But if you can find one, work there as much as possible when you need some privacy.
Get a high-walled cubicle, or better yet, an office
Many companies have recognized that collaboration can actually get done, even with high-walled cubicles. In my opinion, this is one of the best setups possible. It allows almost total privacy for when people need to focus and get some work done, and also allows easy collaboration by simply standing up.
If you don’t have one of these yourself, check to see if there are any free cubes with high walls at your office. You don’t have to relocate there, but maybe it would be a good place to hide and get some work done from time to time.
Actual offices with doors are quickly becoming a thing of the past. Most companies reserve these amazing (but expensive) productivity zones for C-level individuals, or for folks who need them for document or work privacy concerns (like in HR).
Even so, if you’re lucky enough to get one of these, well, I’m not sure why you’re reading this post in the first place.
Get really obnoxious dual monitors
Looking down at a tiny laptop screen is not only bad for your posture and inefficient, but it also opens up almost your entire visual range to distraction.
Getting a dual monitor (or more!) setup not only allows you to have more screen space for tasks that are improved by it, but it also allows you to block out a large chunk of your field of vision from distraction. Find the most distracting source of movement, and simply position your monitor to block it out.
The bigger the monitor, the more distractions it can block out from your vision. Just be careful you’re not staring at a giant backlit screen for too long. It can be hard on the eyes.
Yes, this can get a little bit expensive, but it’s not too hard of a sell if you’re at your desk all day. There are plenty of articles you can link to that cite the productivity benefits of multiple screens. You can manage a couple of large screens for under $500 these days. Just make sure your hardware supports it before making the purchase.
Wear a hat
If your office is casual enough, try wearing a hat to block out even more of your visual range. This can act as a quasi-set of blinders for the top, and even some of the side of your peripheral vision.
Plus, you don’t have to waste time fixing your hair every morning. 🙂
Keep it clutter free
Clutter can be as distracting as movement, because it can make you want to interact with those other things that you constantly see. Do you best to keep your working area free of clutter, and you’ll be able to focus more on what matters.
If Possible, Defer Focus Intense Tasks for Working Remotely
Image provided by Phillip Konchar
Working remotely is the ultimate in focused-productivity if you can swing it.
As remote communication technologies like Slack (has a great addon to motivate your employees), Zoom, Basecamp, and many more have evolved quickly in the last several years, there is a fast-growing trend towards working remotely for many companies. But this isn’t just so HR can offer it as a hiring and flexibility benefit, although that’s a plus.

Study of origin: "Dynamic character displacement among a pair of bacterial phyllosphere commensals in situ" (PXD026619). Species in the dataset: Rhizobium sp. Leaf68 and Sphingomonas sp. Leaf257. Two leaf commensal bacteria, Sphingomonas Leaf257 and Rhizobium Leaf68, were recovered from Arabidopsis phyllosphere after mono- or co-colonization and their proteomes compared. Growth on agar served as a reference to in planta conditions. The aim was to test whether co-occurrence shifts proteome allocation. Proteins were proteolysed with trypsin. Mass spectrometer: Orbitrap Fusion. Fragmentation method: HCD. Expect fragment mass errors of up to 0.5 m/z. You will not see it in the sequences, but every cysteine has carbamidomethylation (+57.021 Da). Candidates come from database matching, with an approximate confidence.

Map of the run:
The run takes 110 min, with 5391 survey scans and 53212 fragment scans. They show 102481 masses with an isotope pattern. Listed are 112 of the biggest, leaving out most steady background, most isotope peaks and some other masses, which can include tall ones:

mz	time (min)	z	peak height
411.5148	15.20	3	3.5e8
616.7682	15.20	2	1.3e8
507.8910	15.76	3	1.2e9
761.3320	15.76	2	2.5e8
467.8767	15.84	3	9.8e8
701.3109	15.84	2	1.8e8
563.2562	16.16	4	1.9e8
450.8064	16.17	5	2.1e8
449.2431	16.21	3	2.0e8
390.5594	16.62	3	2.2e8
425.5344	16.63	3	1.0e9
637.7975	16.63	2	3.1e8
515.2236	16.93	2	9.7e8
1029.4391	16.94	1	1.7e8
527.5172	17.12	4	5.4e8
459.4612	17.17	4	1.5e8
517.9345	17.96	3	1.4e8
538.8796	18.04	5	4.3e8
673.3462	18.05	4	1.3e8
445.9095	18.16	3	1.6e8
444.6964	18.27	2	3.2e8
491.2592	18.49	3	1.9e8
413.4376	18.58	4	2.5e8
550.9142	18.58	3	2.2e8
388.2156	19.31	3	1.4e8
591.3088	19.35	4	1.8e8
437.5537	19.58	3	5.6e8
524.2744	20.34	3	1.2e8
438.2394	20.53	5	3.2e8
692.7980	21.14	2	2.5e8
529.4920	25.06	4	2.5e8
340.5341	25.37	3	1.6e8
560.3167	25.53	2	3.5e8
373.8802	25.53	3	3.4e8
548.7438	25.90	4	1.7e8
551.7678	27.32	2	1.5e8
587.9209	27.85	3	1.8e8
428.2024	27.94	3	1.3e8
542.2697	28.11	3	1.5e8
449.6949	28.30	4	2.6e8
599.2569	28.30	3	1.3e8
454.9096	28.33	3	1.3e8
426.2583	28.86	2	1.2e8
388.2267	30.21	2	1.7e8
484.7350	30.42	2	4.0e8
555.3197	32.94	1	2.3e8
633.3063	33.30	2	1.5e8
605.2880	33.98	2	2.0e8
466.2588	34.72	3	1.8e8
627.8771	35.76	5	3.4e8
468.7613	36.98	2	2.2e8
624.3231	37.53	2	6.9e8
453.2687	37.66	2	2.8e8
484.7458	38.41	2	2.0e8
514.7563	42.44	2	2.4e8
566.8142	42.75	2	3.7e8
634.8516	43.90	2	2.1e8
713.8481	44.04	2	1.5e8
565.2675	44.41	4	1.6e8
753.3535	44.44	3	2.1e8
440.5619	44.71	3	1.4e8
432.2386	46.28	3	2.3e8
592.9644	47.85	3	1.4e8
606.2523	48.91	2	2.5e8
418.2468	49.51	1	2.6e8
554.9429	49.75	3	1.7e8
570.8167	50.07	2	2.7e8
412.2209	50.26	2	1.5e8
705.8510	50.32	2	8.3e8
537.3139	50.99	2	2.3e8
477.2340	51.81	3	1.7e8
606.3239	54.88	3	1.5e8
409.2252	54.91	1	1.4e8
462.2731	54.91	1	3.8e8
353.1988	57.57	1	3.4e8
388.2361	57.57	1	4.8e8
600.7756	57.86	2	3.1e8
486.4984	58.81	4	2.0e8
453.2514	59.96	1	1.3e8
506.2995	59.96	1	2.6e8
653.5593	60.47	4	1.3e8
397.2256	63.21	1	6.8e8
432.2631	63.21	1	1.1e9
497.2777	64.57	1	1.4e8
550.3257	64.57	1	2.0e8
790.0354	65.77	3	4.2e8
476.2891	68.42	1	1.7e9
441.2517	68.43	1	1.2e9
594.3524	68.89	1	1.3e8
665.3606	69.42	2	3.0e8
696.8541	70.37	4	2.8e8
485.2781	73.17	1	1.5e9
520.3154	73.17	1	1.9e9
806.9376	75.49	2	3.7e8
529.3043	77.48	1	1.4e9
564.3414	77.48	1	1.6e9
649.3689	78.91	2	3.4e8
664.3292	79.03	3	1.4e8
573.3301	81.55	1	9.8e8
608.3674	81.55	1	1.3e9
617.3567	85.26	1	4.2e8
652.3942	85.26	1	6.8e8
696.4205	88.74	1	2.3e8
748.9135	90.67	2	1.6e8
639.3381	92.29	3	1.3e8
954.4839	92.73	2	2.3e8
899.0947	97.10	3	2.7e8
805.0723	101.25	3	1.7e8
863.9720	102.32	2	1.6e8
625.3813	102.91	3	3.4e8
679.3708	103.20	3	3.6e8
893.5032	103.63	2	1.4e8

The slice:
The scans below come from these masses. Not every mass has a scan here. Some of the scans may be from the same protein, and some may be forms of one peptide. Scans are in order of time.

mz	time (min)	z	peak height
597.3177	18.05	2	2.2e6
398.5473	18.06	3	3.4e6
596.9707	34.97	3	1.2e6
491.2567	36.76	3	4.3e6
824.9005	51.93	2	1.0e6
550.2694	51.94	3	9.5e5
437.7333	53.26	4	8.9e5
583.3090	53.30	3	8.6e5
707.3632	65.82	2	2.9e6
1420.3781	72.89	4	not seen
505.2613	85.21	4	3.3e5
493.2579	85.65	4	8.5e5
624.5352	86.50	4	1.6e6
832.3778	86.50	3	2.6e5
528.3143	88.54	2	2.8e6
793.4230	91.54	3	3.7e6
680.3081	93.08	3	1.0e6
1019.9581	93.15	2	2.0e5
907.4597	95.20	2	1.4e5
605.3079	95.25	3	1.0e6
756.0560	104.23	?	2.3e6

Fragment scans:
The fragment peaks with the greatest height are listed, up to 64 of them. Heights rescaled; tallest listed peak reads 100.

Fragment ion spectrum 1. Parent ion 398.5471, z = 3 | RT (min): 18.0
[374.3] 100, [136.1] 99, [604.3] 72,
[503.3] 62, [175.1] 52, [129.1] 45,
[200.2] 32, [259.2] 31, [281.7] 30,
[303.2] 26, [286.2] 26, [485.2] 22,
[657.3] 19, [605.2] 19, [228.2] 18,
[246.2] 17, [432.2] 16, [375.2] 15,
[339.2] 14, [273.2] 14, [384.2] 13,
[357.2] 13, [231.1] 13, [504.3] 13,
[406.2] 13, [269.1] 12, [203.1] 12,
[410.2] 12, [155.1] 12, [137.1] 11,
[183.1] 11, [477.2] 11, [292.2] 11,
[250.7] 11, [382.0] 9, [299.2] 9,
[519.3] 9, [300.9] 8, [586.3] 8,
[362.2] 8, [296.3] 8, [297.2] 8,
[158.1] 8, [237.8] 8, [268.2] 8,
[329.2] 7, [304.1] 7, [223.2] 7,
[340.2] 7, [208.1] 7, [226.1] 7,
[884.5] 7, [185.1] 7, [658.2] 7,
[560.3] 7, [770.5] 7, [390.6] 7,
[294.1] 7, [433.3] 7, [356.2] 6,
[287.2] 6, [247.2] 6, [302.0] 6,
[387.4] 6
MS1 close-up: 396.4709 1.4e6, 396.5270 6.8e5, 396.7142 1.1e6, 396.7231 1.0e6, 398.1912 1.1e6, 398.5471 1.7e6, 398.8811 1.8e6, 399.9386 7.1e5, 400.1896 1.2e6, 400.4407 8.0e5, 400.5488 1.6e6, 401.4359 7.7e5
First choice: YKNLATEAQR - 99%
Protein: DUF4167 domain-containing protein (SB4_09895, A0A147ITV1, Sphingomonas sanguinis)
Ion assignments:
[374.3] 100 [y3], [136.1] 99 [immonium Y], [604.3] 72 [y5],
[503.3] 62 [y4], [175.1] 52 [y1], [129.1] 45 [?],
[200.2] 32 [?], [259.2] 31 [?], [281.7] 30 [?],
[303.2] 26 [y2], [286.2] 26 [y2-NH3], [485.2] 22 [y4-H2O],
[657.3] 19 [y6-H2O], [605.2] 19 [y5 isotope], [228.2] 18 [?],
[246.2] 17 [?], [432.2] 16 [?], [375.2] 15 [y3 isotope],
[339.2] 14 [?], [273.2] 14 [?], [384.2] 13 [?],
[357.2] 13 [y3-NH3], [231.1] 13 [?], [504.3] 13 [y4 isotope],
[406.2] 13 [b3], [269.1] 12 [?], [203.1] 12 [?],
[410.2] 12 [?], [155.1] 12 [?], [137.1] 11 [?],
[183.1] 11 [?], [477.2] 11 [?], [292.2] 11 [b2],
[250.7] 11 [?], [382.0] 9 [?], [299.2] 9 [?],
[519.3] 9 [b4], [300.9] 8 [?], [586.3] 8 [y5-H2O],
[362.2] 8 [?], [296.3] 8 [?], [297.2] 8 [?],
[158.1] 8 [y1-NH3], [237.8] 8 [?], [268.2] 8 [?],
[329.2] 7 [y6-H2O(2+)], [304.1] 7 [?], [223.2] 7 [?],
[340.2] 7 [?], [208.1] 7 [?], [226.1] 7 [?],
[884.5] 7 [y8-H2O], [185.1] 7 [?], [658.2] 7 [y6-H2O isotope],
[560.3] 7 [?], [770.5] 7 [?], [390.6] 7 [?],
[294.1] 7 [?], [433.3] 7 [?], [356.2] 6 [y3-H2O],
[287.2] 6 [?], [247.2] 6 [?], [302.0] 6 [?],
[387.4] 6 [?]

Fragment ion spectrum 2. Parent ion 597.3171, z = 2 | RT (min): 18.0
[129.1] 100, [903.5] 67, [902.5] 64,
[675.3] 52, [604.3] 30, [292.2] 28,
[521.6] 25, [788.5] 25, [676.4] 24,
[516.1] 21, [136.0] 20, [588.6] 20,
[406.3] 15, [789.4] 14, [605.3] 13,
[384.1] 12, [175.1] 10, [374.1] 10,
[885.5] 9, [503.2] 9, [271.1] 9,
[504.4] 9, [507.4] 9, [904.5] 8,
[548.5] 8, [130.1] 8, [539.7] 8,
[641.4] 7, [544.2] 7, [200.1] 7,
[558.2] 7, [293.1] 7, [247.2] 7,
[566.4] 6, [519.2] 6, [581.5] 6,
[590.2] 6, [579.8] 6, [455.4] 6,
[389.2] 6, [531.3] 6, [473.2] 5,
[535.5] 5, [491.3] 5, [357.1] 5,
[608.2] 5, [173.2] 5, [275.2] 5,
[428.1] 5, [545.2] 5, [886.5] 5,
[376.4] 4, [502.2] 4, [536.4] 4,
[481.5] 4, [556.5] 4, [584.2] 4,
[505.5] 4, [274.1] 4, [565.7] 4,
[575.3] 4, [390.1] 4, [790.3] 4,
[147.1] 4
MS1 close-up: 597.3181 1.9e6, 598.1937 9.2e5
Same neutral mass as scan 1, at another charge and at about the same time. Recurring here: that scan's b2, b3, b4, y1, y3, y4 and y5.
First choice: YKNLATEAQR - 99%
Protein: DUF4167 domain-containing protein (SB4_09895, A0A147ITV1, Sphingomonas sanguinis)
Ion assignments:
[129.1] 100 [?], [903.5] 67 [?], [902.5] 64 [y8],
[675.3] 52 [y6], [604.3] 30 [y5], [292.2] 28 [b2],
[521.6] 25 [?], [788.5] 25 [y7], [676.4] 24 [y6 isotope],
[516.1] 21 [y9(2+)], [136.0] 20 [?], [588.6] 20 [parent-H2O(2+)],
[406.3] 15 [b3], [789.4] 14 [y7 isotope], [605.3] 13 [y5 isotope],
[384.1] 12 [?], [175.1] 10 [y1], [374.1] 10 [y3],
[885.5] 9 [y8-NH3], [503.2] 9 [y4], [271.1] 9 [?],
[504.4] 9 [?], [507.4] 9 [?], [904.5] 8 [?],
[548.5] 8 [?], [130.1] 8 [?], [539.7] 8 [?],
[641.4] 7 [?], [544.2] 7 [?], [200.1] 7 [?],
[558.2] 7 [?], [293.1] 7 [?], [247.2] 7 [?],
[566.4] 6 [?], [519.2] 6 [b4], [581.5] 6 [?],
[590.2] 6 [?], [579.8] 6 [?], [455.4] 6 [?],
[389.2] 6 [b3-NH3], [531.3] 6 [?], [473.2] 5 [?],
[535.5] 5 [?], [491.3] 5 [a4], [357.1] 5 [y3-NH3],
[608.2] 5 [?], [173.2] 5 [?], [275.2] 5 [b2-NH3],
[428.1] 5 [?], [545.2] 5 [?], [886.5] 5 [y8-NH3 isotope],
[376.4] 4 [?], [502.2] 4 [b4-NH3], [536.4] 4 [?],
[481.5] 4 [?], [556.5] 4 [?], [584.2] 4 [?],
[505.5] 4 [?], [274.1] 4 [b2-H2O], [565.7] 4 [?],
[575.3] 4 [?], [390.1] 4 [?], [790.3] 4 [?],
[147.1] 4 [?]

Working remotely, in my opinion, is becoming a necessity for focus in today’s office environments. You might be able to snag 10 minutes to focus on something here and there while you’re in the office, but when is the last time you were at your busy, noisy workplace that you had up to an hour or even more, that was completely distraction-free, to put your head down and crush some work.
You probably can’t think of one. I can’t either.
These are the days to block out your calendar and crush some work. You’ll find you’ll get more done in a day than you will in 2-3 days in the office. And it’s no one’s fault. It’s just a product of the environment.
Some companies have begun to realize this and have moved towards this kind of arrangement for their employees, which is exactly how I see the future of our workforce. A few days at the office for collaboration that is necessary, and a couple days working remotely for the heavy-focus work that is difficult to do in those distracting environments.
This can even be a huge cost saver for many companies. Imagine having to provide 40% less desk real estate and administrative facility cost at the same rate of productivity, or even higher. There is definitely huge potential, and it’s already being done.
But what if you don’t have the option to work remotely… for whatever reason?
If your company won’t allow you to work remotely, or if you just don’t have a feasible home office setup, then you can try to find a quiet unoccupied conference room somewhere, or perhaps an otherwise uninhabited corner of the office where you won’t be interrupted. It’s not the best option, but it’s better than nothing.
In the meantime, focus on the steps above and continue to persist on a remote work arrangement. I think we’re going to see a lot more of this in the next 2-3 years, especially as this new research is beginning to surface.
So, What Next?
If you want to be more productive, set up your environment so you can be. Here is a summary of the steps above.
- Get a quality set of noise-cancelling wireless headphones
- Use brain-enhancing white noise, not music
- Minimize visual distractions as much as possible
- Work remotely if at all possible